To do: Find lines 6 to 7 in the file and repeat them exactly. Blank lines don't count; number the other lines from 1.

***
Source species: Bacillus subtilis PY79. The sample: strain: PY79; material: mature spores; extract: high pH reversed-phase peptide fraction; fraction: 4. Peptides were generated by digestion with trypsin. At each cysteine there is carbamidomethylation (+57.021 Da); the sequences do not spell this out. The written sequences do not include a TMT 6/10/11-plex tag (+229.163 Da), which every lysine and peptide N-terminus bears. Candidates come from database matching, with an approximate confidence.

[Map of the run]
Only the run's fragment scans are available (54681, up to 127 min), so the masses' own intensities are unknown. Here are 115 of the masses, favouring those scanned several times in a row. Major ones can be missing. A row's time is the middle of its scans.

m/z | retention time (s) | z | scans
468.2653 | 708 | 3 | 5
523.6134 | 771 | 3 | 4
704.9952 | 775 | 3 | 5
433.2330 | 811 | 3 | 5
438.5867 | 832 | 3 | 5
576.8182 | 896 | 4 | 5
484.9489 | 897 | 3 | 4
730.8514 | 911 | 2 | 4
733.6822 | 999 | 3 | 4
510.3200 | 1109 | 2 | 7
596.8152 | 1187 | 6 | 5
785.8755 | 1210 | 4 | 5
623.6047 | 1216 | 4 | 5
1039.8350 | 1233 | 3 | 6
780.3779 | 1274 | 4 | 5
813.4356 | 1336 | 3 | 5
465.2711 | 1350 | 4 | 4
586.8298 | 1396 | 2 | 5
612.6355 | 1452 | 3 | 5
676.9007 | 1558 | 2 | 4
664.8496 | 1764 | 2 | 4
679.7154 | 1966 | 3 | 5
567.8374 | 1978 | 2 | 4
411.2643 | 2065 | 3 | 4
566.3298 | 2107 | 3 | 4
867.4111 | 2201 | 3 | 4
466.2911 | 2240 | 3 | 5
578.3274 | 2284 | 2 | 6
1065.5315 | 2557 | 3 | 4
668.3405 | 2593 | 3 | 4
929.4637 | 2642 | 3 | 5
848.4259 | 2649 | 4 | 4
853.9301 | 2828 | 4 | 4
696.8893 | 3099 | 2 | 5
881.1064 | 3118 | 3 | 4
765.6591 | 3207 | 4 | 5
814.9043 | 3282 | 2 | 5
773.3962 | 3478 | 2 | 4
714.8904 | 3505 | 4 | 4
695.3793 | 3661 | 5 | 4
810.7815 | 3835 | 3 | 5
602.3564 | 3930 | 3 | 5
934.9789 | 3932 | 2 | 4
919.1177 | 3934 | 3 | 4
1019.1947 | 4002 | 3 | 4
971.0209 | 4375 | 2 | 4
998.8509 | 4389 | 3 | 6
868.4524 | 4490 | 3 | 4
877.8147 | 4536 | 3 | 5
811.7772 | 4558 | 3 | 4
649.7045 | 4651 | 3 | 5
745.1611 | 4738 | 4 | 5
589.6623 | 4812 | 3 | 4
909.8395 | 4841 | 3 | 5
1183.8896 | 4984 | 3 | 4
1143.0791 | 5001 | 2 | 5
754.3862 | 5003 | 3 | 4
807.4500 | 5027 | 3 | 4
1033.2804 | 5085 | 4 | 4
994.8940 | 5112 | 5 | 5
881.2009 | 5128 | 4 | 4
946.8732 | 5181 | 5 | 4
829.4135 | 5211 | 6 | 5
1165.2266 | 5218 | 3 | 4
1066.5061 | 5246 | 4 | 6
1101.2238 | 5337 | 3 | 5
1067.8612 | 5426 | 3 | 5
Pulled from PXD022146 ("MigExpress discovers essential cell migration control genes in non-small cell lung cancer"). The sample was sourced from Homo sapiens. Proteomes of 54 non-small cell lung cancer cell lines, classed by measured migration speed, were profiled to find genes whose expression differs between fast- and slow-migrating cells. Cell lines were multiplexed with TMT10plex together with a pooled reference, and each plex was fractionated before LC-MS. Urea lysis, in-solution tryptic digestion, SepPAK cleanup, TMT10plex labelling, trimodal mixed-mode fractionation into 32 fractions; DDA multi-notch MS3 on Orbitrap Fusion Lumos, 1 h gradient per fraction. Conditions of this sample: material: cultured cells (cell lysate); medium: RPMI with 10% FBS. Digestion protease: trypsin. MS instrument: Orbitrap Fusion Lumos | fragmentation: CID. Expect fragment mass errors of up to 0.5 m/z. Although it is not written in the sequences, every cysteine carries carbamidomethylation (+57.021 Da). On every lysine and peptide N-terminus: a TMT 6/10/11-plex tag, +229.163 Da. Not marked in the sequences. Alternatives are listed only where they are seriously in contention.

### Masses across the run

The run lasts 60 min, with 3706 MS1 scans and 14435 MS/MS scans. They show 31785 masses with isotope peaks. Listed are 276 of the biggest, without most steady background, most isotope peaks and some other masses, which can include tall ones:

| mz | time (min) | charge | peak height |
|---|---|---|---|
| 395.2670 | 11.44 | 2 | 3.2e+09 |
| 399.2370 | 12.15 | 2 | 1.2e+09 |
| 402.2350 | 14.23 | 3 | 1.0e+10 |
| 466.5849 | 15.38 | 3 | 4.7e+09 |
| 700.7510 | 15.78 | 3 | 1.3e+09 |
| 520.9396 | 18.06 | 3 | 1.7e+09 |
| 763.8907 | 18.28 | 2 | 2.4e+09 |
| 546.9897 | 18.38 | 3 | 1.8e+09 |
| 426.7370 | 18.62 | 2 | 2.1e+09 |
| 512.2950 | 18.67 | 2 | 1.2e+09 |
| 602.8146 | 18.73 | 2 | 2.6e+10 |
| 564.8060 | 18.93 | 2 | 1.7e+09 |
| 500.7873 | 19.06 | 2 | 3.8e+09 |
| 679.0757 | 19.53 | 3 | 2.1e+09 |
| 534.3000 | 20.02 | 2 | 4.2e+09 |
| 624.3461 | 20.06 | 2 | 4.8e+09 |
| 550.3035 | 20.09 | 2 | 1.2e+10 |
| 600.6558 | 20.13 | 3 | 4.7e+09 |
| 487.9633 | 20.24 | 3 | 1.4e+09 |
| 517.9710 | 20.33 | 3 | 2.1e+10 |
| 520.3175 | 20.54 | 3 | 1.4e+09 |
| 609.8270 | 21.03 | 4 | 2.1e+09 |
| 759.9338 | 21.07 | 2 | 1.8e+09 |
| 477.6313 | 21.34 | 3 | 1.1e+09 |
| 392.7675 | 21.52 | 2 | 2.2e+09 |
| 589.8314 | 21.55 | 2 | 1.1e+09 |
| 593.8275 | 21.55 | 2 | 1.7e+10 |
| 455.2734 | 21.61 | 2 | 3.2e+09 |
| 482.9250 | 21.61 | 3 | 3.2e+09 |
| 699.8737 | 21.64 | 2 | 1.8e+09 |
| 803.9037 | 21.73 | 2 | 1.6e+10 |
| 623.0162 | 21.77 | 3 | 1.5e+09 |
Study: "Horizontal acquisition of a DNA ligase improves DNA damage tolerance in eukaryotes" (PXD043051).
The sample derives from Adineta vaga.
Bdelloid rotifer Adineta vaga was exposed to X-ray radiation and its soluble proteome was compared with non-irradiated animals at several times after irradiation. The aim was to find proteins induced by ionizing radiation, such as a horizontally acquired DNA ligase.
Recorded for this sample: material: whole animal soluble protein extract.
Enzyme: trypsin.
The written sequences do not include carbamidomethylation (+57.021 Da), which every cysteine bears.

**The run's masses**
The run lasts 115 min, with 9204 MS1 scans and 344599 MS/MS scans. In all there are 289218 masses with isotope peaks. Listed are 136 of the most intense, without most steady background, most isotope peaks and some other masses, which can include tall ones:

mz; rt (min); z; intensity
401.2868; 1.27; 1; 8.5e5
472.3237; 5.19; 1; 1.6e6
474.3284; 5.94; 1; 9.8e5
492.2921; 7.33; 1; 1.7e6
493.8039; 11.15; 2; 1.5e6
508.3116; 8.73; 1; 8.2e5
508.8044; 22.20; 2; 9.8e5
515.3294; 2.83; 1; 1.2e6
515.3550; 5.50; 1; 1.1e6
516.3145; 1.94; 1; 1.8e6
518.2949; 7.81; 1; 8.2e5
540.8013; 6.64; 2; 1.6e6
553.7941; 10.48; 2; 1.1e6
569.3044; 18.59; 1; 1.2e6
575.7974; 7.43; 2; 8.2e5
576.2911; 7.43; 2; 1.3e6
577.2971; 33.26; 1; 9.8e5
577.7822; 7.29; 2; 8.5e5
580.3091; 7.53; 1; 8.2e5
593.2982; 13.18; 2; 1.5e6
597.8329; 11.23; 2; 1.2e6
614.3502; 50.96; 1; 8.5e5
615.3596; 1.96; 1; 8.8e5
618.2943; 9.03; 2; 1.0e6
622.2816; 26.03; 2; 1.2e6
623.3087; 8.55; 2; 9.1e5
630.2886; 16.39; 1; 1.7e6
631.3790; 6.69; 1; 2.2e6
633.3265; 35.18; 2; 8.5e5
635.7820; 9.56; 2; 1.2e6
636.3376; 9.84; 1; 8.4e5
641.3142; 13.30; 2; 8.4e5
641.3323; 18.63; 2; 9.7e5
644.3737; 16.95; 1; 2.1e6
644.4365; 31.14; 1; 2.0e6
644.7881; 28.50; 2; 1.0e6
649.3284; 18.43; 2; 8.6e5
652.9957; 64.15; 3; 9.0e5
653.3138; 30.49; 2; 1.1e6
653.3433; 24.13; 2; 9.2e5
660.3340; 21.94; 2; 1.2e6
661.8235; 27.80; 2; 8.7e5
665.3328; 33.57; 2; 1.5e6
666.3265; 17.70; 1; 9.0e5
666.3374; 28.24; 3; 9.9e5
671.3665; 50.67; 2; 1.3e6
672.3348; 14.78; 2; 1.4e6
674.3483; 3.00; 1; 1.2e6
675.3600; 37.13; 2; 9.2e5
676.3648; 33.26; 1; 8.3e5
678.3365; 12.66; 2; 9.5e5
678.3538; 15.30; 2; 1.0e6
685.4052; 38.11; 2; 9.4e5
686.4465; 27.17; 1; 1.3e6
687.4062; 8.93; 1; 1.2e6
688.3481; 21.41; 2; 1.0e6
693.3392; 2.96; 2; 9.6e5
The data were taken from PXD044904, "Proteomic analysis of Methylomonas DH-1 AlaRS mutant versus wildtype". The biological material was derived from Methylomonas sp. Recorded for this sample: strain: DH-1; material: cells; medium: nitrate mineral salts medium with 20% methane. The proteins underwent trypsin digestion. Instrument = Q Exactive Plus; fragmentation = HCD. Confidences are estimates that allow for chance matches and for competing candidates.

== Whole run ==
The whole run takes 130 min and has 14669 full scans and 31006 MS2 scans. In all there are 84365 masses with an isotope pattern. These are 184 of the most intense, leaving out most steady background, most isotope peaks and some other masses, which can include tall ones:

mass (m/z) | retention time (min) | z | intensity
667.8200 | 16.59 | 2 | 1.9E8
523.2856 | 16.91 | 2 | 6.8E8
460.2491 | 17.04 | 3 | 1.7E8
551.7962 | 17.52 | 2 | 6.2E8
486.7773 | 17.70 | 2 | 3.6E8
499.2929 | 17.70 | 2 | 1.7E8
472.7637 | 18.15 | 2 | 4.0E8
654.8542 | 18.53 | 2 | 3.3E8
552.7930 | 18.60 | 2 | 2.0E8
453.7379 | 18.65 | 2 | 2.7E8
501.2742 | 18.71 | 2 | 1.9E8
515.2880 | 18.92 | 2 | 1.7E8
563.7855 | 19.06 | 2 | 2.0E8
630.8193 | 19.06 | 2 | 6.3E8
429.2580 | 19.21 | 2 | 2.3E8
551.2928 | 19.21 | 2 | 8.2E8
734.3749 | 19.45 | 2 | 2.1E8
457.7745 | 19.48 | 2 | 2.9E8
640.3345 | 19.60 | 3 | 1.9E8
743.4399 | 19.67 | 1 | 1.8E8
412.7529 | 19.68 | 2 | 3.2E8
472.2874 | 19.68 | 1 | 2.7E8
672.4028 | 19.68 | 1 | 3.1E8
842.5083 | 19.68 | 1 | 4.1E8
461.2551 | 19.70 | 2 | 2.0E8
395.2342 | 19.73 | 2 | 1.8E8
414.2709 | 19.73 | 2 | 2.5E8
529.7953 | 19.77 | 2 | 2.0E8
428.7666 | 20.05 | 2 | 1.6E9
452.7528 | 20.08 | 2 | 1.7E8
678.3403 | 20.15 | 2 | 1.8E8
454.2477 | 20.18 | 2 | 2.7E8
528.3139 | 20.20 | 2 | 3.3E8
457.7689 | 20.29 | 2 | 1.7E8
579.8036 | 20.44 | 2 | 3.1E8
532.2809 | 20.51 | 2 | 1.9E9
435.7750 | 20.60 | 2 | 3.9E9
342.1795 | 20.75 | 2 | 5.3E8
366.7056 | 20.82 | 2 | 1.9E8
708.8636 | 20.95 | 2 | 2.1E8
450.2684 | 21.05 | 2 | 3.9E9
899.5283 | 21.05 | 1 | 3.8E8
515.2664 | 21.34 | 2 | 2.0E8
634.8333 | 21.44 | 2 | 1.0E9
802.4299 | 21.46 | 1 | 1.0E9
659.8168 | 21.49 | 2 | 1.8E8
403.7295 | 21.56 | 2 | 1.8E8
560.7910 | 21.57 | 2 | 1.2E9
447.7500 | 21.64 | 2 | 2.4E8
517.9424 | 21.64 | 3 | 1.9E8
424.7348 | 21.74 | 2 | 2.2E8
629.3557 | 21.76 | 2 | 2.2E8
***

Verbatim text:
523.6134 | 771 | 3 | 4
704.9952 | 775 | 3 | 5